Samantha Rochard

My creative process.

Sunday, February 26, 2012

When will we get it right?

Having a differently-abled child allows me to peek into a world where not everything works for certain individuals. Recently my thoughts have been mulling on my soon to be 17year old and the possibility of him getting a driver's permit.
Then those thoughts jumped to my experience with disabled parking spaces in our lovely T&T.


My frustration with the malls and supermarkets come from various issues.
ISSUE #1               So, Long Circular Mall, and Starlite- you have Handicapped Parking...applause, applause..... but have you watched the disabled young lady who walks with a sever limp try to move the heavy cones that you insist must be placed to block the drivers? These cones are a HUGE inconvenience to the disabled driver who must come out and remove them...or wait until they can catch the attention of the security guard to actually use the space. MOVE THE CONES PLEASE!
ISSUE # 2              I use the handicapped parking spots when my son is with me. Even though he is mobile, long distances can be difficult and tiring. But EVERYTIME I get out to remove the cone, and park in one of those spaces, security guards come flying out of nowhere....admonishing me for using the space. As polite as I try to be in explaining why, some of them are just plain rude! Eventually I just ignore them and drive past into the space.....they then shut up when my son jumps out the front seat. I understand the reason for the inquiry....but you do not have to be rude.
ISSUE # 3          Size of the parking spot. In the USA, the American Disability Association has laid down the laws to the number of spaces and the sizes of these spaces. For every 26 - 50 cars spaces in the parking lot, there must be one car -handicapped spot; and one van loading spot.  I quote :"handicapped parking spots must be at least 96 inches wide and have access to a loading area that is 5 foot wide."

Read more: ADA Regulations for Handicap Parking | eHow.com http://www.ehow.com/about_4697551_ada-regulations-handicap-parking.html#ixzz1nUfVQlNP


There is a reason for this....imagine opening a door, trying to get a wheelchair, or walker up to the door for the person to get out. Extra space IS required. For those disabled who need a van due to the type of device being used - "Van accessible spots, which every lot is required to have, must have an 8 foot loading area, be marked with a "Van Accessible" sign and have 98 inches of vertical clearance."

So HILO MARAVAL... please make these accommodations for your customers for side loading....just one space will be fine. Long Circular Mall...your spots near the grocery which do not accommodate a side loading vehicle are just frustrating to all who need it...please fix the problem! You just need one....or remove the piece of pavement next to the handicapped spot...that'l do fine thank you.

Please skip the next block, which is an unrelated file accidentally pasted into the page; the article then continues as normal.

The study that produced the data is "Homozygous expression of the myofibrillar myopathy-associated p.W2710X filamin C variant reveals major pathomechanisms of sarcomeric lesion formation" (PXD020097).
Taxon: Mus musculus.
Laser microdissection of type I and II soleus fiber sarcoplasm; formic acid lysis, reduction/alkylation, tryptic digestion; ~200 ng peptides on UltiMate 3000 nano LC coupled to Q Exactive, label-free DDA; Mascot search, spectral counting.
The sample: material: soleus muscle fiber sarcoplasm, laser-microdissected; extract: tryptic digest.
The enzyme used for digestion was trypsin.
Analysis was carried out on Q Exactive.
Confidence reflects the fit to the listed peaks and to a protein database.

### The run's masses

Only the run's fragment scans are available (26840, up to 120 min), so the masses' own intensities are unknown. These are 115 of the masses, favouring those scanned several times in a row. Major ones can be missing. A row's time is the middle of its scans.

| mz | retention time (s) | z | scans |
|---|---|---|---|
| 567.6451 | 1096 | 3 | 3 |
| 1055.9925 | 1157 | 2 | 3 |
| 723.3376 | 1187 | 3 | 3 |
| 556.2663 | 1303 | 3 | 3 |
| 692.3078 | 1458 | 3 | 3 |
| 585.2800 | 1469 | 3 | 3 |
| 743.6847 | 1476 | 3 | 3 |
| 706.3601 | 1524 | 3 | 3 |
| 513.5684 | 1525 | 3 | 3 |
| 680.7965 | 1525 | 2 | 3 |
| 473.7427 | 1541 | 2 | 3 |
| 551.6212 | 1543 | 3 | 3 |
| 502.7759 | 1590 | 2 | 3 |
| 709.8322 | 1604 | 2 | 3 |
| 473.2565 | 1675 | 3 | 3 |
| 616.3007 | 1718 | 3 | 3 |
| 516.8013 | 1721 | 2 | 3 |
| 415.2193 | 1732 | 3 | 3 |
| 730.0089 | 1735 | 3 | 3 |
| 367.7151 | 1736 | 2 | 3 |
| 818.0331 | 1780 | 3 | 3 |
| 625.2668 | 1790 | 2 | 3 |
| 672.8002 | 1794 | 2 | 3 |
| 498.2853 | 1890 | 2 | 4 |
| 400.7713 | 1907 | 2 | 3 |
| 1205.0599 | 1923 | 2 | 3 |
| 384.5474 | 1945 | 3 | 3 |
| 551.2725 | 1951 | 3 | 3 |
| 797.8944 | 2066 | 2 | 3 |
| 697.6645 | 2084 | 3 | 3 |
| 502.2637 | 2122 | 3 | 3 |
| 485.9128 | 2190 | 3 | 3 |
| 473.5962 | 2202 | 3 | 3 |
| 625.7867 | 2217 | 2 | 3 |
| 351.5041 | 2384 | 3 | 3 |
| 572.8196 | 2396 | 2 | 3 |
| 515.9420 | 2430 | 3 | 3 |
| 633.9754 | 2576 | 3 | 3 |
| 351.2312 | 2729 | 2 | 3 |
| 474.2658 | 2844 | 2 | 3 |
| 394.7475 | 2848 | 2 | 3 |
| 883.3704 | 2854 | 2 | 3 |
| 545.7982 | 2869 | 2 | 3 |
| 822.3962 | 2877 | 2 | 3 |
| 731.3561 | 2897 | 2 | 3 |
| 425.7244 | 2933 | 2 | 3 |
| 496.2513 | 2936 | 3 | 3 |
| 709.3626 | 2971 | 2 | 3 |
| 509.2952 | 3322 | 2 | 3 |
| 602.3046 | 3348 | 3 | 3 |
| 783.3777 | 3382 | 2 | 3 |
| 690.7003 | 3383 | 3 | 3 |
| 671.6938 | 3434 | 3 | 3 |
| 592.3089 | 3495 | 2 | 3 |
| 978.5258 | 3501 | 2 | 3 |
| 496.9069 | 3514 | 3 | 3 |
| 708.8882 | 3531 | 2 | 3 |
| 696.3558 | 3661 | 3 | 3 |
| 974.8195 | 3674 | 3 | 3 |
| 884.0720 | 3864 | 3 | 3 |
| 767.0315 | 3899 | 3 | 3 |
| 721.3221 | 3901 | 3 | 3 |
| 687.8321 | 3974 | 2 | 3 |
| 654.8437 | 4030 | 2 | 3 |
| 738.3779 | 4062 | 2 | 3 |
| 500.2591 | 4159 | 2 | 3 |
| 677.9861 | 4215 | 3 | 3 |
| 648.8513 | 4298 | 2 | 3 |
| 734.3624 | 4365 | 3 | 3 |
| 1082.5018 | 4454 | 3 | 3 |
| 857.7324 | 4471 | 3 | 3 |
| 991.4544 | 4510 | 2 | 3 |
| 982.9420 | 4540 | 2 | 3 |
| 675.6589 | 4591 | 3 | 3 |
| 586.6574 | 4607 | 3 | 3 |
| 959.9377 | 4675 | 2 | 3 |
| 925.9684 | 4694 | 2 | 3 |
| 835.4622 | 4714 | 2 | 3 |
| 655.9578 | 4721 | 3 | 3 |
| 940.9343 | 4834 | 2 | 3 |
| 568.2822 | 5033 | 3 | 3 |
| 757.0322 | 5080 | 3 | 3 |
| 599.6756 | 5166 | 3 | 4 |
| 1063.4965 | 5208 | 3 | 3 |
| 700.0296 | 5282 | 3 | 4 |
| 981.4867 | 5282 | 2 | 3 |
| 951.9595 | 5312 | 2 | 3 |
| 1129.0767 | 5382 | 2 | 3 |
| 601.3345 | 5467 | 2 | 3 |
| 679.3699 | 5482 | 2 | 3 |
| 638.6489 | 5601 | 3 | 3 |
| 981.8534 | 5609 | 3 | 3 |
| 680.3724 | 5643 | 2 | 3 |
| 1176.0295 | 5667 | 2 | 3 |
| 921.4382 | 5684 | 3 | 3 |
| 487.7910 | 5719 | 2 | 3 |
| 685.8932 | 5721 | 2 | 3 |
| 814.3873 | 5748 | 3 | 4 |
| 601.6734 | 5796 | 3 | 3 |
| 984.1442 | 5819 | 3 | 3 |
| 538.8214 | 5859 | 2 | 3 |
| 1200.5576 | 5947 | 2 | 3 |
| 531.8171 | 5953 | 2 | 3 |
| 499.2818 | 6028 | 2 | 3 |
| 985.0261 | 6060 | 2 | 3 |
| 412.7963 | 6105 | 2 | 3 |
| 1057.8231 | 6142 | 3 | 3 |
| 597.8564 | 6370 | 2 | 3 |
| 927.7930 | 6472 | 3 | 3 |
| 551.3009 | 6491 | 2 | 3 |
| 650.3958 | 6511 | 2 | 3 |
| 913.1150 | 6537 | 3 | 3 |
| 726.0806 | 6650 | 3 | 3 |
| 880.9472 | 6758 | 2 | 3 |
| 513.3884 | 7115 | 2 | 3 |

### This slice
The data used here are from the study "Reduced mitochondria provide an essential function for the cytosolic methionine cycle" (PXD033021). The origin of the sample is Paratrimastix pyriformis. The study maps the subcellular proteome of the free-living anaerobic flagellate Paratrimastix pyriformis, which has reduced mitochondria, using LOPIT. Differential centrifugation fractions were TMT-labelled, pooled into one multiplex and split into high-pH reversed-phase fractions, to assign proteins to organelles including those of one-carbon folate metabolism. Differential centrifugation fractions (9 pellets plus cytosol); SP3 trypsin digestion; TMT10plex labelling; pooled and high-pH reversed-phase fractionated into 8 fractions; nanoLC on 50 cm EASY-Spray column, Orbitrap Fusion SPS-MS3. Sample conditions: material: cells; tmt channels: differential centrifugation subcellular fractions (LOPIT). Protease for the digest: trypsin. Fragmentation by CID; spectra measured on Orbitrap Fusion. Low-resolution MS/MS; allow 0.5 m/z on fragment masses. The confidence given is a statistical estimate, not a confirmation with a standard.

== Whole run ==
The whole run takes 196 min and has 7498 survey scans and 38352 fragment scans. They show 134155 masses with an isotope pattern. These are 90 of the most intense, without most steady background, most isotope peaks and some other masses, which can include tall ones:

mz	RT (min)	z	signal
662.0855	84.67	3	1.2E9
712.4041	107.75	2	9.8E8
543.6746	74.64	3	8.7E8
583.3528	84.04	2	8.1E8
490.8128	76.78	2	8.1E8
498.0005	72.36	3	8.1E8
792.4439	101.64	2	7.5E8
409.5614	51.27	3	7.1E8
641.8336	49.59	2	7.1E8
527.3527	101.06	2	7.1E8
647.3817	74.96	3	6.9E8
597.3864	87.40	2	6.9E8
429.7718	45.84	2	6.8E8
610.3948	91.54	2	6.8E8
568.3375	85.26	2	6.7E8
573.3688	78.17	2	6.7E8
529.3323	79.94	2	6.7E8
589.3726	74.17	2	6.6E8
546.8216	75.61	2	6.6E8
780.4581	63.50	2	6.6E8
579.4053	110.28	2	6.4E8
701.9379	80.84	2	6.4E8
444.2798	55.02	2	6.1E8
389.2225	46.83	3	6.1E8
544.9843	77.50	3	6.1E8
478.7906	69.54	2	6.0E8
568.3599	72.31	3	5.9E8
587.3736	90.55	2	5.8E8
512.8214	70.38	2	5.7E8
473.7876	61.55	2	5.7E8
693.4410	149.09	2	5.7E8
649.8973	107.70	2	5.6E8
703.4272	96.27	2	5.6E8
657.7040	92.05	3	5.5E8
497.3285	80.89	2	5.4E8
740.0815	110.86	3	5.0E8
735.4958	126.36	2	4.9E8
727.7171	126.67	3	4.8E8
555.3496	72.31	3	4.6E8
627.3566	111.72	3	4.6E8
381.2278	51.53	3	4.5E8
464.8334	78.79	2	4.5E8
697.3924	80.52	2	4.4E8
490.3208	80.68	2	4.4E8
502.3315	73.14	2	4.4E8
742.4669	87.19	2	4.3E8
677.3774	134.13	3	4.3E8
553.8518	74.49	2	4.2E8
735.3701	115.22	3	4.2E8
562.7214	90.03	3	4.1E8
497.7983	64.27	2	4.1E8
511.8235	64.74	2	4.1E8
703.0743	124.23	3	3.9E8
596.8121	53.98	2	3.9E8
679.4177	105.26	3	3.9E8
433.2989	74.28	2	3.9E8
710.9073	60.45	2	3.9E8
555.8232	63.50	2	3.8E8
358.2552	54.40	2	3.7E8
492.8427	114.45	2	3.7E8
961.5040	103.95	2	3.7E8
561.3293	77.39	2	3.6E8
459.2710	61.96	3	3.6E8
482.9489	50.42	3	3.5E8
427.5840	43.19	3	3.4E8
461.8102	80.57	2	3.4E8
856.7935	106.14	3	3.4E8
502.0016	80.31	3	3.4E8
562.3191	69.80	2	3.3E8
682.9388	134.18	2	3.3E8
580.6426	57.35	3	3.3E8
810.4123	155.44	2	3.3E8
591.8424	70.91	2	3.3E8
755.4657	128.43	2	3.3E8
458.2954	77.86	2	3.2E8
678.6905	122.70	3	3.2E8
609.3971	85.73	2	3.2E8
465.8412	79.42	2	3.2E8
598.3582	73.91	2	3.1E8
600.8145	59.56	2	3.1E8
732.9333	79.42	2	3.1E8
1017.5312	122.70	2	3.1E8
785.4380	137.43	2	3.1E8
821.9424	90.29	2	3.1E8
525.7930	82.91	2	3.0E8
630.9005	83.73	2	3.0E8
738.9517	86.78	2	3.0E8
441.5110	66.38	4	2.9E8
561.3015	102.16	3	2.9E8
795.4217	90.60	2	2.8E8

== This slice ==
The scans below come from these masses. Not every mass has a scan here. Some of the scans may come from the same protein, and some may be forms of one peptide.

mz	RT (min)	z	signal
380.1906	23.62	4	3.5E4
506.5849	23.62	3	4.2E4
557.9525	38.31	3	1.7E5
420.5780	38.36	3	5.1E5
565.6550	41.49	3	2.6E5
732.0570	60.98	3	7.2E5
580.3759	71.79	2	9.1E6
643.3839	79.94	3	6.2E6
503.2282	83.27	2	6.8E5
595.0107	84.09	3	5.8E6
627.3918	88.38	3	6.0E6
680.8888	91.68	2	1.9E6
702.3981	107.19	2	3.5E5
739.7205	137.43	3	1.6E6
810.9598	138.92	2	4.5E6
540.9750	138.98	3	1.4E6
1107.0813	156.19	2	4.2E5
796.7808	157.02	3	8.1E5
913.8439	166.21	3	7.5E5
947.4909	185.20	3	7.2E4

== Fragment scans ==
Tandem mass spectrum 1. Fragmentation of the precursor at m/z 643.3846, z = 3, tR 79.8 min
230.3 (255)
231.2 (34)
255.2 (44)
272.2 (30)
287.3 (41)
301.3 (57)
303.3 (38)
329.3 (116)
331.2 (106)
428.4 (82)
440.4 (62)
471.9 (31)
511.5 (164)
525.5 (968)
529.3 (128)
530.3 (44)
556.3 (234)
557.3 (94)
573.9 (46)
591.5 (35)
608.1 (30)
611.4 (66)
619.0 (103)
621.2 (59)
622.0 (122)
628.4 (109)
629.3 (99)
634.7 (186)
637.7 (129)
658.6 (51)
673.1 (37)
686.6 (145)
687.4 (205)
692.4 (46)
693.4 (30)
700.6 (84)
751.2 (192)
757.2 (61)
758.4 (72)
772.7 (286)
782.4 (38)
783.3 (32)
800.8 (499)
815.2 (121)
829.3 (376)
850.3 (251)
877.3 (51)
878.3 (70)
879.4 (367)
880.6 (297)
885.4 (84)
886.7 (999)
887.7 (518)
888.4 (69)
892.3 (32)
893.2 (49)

ISSUE # 4                 The location of the Handicapped Space in relation to the building. Most of our shopping spaces and entertainment areas have it right. But the biggest horror is Mt. Hope Hospital. THE HOSPITAL!!!!!
The parking lot is so far away from the building that there is at least a five minute walk for a able- bodied person. Do you know how long that is for a Disabled person???? Even more recently, the Handicapped spots were blocked off and reserved for staff. With this being done, reserving spots for the Handicapped makes no sense. The last hospital visit I had with my disabled son went like this. I assumed that the handicapped parking will be near the entrance. I drove up to the  parking spots close to the entrance, and attempted to park. I was informed by the security guard that these spots were reserved for the doctors. To cut the story short, I had to leave a disabled child, who was in pain, sitting on the pavement near the entrance while I return to the car park to find a spot.....a process which took 15 min...all the while with my mind on this child left alone and in pain. I cannot understand why able bodied doctors need to closest spaces, but then our lack of understanding in this country which does not understand the concept of SERVICE....whatever...that's for another blog post.
I wondered how many persons in wheelchairs, walkers, or otherwise incapable of moving around independently have to go through this stress just to PARK..... a stupid policy that clearly needs to be reviewed. 

It is high time that consideration be given to Disabled persons, and regulating access is a HUGE part of it. The STANDARDS must become LAW, and it is a simple matter of legislating standards that are already put there, and enforcing their implementation into public spaces. 
I wonder when this will be seen as a serious matter.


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